Catherine O’Brien and her partner, Louise, are homicide detectives with the St. Paul, Minnesota police department. As the story begins, Nathan Stanley has been found murdered on the front porch of his opulent home. He just happens to one of the chief of police’s friends, so Catherine and Louise are directed to solve the crime and make an arrest within the next two days. That means that they will undoubtedly be working around-the-clock, placing additional strain upon Catherine’s already-rocky marriage to Gavin, a contractor. Catherine and Gavin’s love for each other is not in question, but Gavin would like to spend time with his workaholic wife every once in a while.
The detectives begin their investigation at Stanley and Forster, interviewing the victim’s partner. But soon they have a daunting list of Stanley’s known enemies, another murder to solve, and a list of suspects that include Stanley’s ex-wife, his mistress’s husband, a couple of his trusted employees, and even their own boss, the chief of police! An unusual murder weapon and fibers from something every Minnesotan needs — a pair of Alpaca wool mittens — send them scurrying for additional clues. But can they find the killers in the time allotted them by the chief without having to arrest him? Can Catherine’s marriage to Gavin survive yet another separation? And will she come home safely at the conclusion of this investigation?
First-time novelist Stacy Verdick Case has launched her career with an ambitious crime tale, the first in the Catherine O’Brien mystery series. It will be followed up by Murder is a Family Affair.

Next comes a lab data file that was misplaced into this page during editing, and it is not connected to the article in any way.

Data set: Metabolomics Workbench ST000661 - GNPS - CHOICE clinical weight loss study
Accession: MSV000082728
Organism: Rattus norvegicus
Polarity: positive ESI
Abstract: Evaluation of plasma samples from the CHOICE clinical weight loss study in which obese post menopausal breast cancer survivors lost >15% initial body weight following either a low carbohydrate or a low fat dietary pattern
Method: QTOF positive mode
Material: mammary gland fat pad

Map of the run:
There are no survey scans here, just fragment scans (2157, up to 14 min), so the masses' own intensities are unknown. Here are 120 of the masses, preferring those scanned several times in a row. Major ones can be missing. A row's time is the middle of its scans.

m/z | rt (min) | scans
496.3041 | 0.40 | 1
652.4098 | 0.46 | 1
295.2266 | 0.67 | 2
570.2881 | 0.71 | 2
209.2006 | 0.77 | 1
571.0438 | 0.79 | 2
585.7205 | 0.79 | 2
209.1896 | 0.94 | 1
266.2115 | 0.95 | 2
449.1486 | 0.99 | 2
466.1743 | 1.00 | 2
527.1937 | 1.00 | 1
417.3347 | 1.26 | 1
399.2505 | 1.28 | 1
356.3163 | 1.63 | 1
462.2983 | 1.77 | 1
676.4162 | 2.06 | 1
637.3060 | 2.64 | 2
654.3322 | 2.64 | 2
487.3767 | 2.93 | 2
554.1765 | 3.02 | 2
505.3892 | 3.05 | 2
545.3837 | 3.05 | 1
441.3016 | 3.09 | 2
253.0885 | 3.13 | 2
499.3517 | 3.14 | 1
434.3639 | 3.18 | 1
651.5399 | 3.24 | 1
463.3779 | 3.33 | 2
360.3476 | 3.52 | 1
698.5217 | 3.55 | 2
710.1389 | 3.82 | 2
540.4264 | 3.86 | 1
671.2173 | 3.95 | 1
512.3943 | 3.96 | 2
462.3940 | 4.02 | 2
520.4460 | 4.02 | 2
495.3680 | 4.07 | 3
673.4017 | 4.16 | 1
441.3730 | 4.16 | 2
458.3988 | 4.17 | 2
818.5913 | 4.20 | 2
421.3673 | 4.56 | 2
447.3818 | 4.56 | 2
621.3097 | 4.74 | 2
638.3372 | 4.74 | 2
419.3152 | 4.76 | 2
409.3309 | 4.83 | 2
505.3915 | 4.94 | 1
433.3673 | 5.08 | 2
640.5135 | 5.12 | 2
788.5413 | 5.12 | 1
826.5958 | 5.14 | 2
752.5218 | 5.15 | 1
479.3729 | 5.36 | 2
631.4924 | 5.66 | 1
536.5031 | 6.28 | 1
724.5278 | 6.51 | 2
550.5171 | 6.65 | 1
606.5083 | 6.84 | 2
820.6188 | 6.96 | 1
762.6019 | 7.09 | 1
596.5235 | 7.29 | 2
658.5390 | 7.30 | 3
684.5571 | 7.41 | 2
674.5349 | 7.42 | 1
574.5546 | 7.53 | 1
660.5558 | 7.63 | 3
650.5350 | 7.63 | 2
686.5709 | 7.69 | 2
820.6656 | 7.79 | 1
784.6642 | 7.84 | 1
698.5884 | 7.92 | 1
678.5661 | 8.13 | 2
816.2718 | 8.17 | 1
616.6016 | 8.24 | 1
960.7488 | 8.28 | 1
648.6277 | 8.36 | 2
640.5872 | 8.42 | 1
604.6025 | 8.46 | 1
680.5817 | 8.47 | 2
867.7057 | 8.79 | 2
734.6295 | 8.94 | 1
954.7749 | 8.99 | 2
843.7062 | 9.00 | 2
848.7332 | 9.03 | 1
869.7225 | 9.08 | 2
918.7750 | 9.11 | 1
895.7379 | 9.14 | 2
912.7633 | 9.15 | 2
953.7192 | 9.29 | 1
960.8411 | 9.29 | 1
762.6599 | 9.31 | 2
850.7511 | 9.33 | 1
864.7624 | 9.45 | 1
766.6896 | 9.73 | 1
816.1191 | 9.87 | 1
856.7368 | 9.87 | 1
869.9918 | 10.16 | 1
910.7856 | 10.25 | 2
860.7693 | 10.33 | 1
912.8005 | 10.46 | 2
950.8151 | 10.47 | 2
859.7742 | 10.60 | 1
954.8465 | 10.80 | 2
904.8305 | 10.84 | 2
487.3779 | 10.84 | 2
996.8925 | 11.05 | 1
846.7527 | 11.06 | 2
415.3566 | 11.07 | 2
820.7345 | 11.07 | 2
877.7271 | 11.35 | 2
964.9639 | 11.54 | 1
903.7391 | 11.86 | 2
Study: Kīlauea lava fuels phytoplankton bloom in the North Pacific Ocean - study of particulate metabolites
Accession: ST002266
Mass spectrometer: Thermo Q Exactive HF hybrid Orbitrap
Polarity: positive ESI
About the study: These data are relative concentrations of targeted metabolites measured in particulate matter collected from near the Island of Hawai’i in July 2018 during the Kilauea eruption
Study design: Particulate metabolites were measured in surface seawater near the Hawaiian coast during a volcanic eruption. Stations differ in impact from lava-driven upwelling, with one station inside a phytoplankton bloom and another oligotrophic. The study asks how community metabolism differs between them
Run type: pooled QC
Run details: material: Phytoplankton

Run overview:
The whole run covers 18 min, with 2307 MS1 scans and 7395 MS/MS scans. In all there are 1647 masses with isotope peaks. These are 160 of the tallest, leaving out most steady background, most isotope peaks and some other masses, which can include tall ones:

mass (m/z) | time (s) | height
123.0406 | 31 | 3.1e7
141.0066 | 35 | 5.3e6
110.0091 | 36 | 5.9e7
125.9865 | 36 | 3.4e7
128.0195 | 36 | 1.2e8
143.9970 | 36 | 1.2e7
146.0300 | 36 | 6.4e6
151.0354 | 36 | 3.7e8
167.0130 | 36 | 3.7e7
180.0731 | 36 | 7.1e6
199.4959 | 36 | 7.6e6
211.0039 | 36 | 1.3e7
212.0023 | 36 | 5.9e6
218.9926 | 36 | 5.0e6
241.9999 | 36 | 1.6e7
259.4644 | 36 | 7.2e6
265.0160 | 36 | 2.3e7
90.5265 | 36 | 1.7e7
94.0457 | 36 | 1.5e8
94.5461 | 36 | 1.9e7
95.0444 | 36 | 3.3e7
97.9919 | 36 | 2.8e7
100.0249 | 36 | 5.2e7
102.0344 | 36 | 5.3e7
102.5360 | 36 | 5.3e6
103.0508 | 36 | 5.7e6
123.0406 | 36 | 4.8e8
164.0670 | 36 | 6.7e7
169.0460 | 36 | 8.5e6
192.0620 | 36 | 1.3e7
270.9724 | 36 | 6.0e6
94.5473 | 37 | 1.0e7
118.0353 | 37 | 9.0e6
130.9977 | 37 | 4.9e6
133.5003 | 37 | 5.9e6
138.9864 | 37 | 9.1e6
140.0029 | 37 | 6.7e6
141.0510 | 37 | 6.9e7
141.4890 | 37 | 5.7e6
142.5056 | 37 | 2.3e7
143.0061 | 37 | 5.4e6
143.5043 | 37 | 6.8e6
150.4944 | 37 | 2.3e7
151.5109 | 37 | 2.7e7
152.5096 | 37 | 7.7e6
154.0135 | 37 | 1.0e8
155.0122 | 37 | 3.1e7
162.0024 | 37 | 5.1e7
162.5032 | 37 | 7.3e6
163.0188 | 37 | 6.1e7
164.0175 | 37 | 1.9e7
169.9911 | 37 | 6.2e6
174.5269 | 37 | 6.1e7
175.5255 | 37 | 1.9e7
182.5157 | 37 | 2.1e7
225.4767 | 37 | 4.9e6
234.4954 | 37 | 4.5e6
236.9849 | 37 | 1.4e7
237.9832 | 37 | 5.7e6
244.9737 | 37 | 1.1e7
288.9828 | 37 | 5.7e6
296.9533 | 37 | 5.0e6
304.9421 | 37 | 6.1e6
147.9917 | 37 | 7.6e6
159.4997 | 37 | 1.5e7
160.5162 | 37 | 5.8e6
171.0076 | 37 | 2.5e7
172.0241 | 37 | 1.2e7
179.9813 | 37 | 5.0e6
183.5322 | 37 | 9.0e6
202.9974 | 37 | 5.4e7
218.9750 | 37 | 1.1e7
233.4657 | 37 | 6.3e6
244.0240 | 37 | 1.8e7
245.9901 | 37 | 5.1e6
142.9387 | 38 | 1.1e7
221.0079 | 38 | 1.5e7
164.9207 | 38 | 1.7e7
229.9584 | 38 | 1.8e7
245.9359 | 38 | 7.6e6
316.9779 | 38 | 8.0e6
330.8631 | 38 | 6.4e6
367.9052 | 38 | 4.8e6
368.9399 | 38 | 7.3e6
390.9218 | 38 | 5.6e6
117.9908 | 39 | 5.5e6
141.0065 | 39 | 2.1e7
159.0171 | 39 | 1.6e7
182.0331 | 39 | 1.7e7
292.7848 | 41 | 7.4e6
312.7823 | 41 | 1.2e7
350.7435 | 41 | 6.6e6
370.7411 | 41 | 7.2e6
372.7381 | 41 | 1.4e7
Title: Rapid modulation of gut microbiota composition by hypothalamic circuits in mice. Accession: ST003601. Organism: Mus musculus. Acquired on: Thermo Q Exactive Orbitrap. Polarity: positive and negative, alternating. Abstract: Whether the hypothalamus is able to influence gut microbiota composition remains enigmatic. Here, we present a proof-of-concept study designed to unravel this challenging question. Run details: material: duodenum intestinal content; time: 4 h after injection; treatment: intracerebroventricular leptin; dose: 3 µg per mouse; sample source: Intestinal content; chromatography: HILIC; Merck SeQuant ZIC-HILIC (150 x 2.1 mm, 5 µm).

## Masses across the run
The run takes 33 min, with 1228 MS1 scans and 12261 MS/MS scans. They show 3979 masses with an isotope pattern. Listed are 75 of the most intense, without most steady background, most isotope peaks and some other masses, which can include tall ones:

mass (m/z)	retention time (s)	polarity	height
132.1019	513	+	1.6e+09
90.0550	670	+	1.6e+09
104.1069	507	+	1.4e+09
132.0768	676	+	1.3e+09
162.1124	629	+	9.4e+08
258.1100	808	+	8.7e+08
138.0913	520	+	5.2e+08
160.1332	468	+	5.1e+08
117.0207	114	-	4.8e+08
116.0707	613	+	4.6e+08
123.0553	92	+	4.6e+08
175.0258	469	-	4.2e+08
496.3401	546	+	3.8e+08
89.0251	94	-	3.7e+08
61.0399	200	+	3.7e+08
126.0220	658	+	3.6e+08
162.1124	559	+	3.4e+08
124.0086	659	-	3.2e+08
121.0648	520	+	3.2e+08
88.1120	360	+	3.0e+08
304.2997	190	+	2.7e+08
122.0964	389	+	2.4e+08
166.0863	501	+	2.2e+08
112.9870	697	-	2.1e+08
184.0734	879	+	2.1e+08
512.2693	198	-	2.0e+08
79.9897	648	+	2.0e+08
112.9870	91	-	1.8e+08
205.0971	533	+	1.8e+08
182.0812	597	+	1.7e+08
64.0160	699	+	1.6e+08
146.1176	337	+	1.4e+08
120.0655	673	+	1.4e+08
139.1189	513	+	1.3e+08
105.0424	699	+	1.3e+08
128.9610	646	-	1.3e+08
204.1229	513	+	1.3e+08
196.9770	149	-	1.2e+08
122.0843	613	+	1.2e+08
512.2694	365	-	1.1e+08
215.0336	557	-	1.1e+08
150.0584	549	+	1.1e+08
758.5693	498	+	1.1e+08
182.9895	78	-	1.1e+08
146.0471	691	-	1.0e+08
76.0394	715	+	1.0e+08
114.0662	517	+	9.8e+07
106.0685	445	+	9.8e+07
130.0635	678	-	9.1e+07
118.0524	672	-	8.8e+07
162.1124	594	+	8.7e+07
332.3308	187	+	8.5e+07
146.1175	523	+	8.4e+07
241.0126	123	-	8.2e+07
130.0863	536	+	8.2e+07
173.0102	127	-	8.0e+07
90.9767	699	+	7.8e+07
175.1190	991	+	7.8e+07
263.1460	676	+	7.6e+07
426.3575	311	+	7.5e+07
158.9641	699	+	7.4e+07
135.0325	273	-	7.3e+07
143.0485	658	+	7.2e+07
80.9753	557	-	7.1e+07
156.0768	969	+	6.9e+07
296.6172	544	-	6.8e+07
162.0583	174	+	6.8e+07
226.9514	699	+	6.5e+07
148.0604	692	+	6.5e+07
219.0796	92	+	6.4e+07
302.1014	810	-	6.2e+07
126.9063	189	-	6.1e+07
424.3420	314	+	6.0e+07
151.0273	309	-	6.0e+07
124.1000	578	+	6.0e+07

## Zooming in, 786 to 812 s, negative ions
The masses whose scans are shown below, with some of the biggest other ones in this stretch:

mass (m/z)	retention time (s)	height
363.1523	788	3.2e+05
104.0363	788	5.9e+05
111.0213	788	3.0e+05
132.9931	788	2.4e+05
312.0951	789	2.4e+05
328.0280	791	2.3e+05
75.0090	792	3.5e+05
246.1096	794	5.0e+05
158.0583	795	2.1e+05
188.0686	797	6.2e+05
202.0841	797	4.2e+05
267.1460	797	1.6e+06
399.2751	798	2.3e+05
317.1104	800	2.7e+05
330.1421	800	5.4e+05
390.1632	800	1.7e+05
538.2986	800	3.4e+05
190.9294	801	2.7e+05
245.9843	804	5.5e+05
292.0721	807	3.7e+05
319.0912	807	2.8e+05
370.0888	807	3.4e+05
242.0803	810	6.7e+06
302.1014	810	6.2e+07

A Grand Hotel introduces readers to Case’s Cagney and Lacey-esque pair of detectives. One is stylish, the other perpetually spills food on the front of her clothing, causing her husband to remark that if she doesn’t have stains on her blouse, she couldn’t have eaten. One never has a hair out of place, while the other scrounges for a rubber ponytail holder just to tame her. One is a crazy, but very lucky driver, while the other holds on for dear life. They trade barbs about just about everything, including Catherine’s love of all things Star Trek, while Louise accidentally reveals that she is Highlander enthusiast. Their charmingly antagonistic repartee is the highlight of the book.
Equally beguiling is Catherine and Gavin’s relationship. They are plainly crazy about each other, despite the pressures of Catherine’s nonstop, dangerous career and refusal to take a vacation with Gavin. He is long-suffering, to be sure, especially in light of Catherine’s track record for work-related injuries, but construction work holds its own dangers, as Catherine reminds him when he pressures her to consider a desk job with the force.
While Case’s leading characters sparkle, the book would be more satisfying if the characters were more fully developed and additional details concerning their histories revealed. The same can be said about the group of supporting players comprised of the murder victims, their employees, and the women with whom they are entangled, all of whom could engender more interest and concern from readers if more were known about them. Case injects some innovative elements into a tried-and-true plot, even though omitted or inaccurate details pertaining to law enforcement and crime scene procedures will rankle mystery aficionados and purists.
Case keeps the action moving and A Grand Murder is a quick read, enjoyable for its witty dialogue and likable protagonist. Overall, it constitutes a promising beginning to Case’s fiction-writing career and spurs hope that the second installment in the series will be an even stronger effort.